follow Dictionary.com

How Well Do You Know English Slang?

unaccompanied

[uhn-uh-kuhm-puh-need] /ˌʌn əˈkʌm pə nid/
adjective
1.
not accompanied; alone:
The shipment arrived unaccompanied by an invoice.
2.
Music. without an accompaniment:
a sonata for unaccompanied violin.
Origin
1535-1545
1535-45; un-1 + accompanied
Synonyms
1. solitary, lone, unattended.
Dictionary.com Unabridged
Based on the Random House Dictionary, © Random House, Inc. 2014.
Cite This Source
Examples for unaccompanied
  • In your judgment virtue requires no reward, and is to be sought for itself, unaccompanied by external benefits.
  • Speeding traffic noise unaccompanied by pedestrian sidewalk clamor is also incredibly unpleasant.
  • The largest ever resettlement of unaccompanied minors began last week.
  • The city is full of spies and informers who have on occasions detained reporters who have been spotted unaccompanied.
  • If you can't work out how to use a seatbelt, you probably need help dressing and shouldn't be allowed out unaccompanied.
  • All major airlines have provisions in place for unaccompanied minors, although the specifics vary.
  • unaccompanied minors and active military members generally do not pay baggage fees, either.
  • Your biography in the back of the book is only two sentences long and is unaccompanied by a photo.
  • To my surprise now, he was unaccompanied in the airplane.
  • The mix breaks down to reveal some of the original song, a vocal harmony bridge that plays almost unaccompanied.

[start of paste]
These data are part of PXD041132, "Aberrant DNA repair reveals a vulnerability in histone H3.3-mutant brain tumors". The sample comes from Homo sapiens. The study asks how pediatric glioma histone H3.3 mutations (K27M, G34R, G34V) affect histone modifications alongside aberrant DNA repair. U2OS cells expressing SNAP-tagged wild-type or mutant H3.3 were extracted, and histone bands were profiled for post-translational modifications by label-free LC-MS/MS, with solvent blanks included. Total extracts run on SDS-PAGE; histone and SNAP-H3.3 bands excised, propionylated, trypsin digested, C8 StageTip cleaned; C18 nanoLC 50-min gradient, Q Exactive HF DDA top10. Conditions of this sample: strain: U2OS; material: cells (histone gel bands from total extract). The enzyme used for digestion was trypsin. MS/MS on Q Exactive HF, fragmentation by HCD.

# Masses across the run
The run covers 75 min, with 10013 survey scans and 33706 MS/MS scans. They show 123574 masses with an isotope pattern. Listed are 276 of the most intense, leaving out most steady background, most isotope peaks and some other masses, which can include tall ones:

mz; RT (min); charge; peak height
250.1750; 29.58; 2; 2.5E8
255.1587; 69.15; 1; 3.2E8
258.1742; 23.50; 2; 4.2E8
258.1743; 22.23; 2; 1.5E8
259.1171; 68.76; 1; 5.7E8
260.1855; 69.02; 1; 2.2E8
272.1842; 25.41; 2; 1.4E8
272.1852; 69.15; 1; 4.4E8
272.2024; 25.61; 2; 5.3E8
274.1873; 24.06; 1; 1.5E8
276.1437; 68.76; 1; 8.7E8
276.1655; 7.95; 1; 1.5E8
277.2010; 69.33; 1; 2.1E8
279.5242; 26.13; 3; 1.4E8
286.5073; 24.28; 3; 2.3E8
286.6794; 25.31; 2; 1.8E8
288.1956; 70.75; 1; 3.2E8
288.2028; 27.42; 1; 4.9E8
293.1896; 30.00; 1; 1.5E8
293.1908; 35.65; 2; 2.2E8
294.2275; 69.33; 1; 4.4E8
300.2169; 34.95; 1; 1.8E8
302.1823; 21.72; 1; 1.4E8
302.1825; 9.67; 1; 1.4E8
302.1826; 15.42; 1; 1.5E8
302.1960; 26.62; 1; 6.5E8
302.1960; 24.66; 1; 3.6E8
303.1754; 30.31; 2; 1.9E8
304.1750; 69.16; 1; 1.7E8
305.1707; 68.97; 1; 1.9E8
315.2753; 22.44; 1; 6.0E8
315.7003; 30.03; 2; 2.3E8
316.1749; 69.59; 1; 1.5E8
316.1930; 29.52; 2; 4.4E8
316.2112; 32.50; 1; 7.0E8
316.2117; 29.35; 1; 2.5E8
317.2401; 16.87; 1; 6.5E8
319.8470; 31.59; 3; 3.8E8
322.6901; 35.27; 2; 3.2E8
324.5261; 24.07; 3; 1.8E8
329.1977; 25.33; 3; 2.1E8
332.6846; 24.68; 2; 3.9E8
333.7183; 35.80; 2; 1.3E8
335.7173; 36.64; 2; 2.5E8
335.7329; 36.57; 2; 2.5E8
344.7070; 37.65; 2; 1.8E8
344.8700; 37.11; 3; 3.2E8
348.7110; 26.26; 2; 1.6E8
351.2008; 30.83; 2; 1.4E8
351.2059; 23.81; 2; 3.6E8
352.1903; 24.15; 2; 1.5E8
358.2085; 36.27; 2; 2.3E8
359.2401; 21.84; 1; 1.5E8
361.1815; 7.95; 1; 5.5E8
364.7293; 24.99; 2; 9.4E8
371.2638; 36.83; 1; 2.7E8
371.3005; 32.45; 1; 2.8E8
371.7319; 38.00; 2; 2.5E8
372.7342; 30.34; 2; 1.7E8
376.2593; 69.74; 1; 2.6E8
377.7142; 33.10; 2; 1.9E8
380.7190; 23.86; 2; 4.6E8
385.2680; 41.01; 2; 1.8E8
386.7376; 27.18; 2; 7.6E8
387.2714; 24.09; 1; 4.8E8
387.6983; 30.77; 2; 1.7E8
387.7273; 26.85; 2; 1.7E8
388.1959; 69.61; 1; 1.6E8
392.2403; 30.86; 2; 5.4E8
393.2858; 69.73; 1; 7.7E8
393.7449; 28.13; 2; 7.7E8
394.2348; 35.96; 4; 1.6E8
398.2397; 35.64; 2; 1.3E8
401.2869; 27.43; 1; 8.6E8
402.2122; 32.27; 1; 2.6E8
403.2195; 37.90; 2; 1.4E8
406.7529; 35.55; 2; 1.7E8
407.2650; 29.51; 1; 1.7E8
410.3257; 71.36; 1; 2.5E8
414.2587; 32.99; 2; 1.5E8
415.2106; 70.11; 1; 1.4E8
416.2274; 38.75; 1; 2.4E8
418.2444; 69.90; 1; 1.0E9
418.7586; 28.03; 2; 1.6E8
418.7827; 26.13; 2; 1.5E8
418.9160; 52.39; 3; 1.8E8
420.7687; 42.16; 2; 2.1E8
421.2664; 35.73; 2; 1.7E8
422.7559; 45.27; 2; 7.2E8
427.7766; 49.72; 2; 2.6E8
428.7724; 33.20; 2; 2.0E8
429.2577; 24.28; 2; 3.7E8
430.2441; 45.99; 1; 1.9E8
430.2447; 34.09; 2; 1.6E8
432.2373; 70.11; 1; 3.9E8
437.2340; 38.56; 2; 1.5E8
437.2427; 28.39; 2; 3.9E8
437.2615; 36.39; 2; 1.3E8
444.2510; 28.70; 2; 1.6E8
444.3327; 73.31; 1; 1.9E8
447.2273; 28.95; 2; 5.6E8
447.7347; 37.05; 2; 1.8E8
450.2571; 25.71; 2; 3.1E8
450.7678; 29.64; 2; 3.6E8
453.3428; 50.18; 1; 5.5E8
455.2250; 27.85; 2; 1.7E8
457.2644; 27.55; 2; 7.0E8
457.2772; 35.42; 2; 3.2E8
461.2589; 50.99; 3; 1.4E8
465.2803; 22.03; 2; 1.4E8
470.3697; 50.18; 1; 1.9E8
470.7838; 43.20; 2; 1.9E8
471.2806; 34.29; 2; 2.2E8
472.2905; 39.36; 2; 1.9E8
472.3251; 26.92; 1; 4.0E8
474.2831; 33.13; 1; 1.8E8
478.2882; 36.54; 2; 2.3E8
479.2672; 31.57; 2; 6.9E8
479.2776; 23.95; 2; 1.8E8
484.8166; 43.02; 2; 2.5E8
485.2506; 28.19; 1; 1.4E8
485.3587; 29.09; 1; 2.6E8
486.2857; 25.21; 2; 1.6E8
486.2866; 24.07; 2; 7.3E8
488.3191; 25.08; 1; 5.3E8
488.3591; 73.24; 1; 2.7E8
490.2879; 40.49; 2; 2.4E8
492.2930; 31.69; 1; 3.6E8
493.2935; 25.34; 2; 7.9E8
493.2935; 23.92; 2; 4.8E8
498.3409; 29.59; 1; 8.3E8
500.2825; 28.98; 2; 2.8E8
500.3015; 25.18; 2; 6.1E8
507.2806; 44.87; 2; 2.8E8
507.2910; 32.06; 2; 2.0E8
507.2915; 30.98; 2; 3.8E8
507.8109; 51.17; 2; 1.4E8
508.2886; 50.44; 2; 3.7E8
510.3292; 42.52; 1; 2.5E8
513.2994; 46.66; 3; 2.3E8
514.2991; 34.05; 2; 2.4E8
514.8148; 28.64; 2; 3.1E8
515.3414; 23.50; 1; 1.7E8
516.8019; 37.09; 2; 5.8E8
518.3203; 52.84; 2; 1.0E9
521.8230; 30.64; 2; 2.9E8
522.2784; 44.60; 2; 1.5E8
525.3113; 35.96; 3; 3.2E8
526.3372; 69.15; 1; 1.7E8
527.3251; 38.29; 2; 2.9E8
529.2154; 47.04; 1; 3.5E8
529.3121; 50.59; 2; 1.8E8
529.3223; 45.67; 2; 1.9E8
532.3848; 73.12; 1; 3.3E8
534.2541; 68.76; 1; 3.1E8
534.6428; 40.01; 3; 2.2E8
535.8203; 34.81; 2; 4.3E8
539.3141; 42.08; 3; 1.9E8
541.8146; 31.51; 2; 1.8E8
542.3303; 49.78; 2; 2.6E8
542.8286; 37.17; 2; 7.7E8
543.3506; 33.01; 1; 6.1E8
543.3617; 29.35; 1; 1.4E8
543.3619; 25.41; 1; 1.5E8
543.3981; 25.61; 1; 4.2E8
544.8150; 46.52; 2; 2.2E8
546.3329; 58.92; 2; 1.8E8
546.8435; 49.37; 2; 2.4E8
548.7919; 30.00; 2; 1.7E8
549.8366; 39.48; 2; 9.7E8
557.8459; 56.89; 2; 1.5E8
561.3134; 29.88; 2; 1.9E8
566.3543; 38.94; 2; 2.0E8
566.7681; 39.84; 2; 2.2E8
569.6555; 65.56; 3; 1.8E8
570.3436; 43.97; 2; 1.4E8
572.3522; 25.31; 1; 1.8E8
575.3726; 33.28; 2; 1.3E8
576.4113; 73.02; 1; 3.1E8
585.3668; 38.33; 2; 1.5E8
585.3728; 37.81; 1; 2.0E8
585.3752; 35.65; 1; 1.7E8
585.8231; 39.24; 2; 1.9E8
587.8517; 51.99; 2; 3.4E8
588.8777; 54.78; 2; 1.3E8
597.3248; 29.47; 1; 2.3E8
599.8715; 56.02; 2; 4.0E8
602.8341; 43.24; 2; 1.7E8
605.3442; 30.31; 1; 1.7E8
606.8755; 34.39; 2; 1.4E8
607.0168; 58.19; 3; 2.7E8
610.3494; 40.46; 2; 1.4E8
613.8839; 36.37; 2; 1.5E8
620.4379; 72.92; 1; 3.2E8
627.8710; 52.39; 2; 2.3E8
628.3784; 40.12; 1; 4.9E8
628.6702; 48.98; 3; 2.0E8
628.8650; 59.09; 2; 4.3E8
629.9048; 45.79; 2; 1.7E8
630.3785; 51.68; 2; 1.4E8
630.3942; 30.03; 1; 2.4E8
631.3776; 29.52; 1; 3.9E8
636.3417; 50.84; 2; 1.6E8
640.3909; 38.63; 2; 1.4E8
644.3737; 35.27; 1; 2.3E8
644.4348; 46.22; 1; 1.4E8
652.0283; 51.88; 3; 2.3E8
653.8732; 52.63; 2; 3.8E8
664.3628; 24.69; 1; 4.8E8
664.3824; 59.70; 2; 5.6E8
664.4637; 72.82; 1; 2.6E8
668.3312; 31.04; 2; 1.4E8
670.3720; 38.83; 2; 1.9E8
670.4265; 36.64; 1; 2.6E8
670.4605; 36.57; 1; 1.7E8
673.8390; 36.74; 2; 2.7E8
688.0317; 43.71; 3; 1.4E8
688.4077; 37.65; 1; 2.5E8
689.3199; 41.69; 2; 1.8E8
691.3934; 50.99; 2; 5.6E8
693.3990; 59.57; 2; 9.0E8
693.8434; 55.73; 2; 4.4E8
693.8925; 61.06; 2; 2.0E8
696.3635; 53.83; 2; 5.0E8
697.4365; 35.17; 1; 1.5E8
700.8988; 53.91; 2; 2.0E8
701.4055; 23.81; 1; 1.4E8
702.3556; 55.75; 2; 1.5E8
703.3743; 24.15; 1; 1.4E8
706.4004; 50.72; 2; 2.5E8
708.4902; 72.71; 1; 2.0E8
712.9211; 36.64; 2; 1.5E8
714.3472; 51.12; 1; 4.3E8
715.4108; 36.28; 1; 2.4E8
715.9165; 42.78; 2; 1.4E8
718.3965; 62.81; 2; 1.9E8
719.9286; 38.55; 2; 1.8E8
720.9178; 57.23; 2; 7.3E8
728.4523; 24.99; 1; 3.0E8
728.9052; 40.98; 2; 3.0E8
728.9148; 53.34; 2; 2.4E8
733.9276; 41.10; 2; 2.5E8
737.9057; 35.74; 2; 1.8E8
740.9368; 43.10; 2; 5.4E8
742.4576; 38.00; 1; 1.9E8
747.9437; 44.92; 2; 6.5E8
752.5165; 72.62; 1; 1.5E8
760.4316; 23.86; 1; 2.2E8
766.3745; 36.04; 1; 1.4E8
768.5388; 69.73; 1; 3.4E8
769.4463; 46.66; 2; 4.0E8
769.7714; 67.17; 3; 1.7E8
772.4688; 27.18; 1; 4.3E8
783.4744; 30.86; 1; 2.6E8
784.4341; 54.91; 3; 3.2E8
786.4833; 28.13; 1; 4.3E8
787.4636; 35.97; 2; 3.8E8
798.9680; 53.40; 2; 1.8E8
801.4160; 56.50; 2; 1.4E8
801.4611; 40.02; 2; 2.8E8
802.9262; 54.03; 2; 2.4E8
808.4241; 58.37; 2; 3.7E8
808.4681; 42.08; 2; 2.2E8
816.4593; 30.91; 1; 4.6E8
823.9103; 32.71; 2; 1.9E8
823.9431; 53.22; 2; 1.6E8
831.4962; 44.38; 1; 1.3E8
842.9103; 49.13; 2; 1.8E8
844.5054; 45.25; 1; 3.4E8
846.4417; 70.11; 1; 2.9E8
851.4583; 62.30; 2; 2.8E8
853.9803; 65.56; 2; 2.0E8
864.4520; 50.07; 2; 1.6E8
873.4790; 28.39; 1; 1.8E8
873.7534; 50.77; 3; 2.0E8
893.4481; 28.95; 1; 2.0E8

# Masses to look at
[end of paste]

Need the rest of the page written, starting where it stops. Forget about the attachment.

British Dictionary definitions for unaccompanied

unaccompanied

/ˌʌnəˈkʌmpənɪd/
adjective
1.
not accompanied
2.
(music)
  1. (of an instrument) playing alone
  2. (of music for a group of singers) without instrumental accompaniment
Collins English Dictionary - Complete & Unabridged 2012 Digital Edition
© William Collins Sons & Co. Ltd. 1979, 1986 © HarperCollins
Publishers 1998, 2000, 2003, 2005, 2006, 2007, 2009, 2012
Cite This Source
Word Origin and History for unaccompanied
adj.

1540s, "not in the company of others," from un- (1) "not" + past participle of accompany. Musical sense is first recorded 1818.

Online Etymology Dictionary, © 2010 Douglas Harper
Cite This Source

Word of the Day

Difficulty index for unaccompanied

Few English speakers likely know this word

Word Value for unaccompanied

22
29
Scrabble Words With Friends

Quotes with unaccompanied

Nearby words for unaccompanied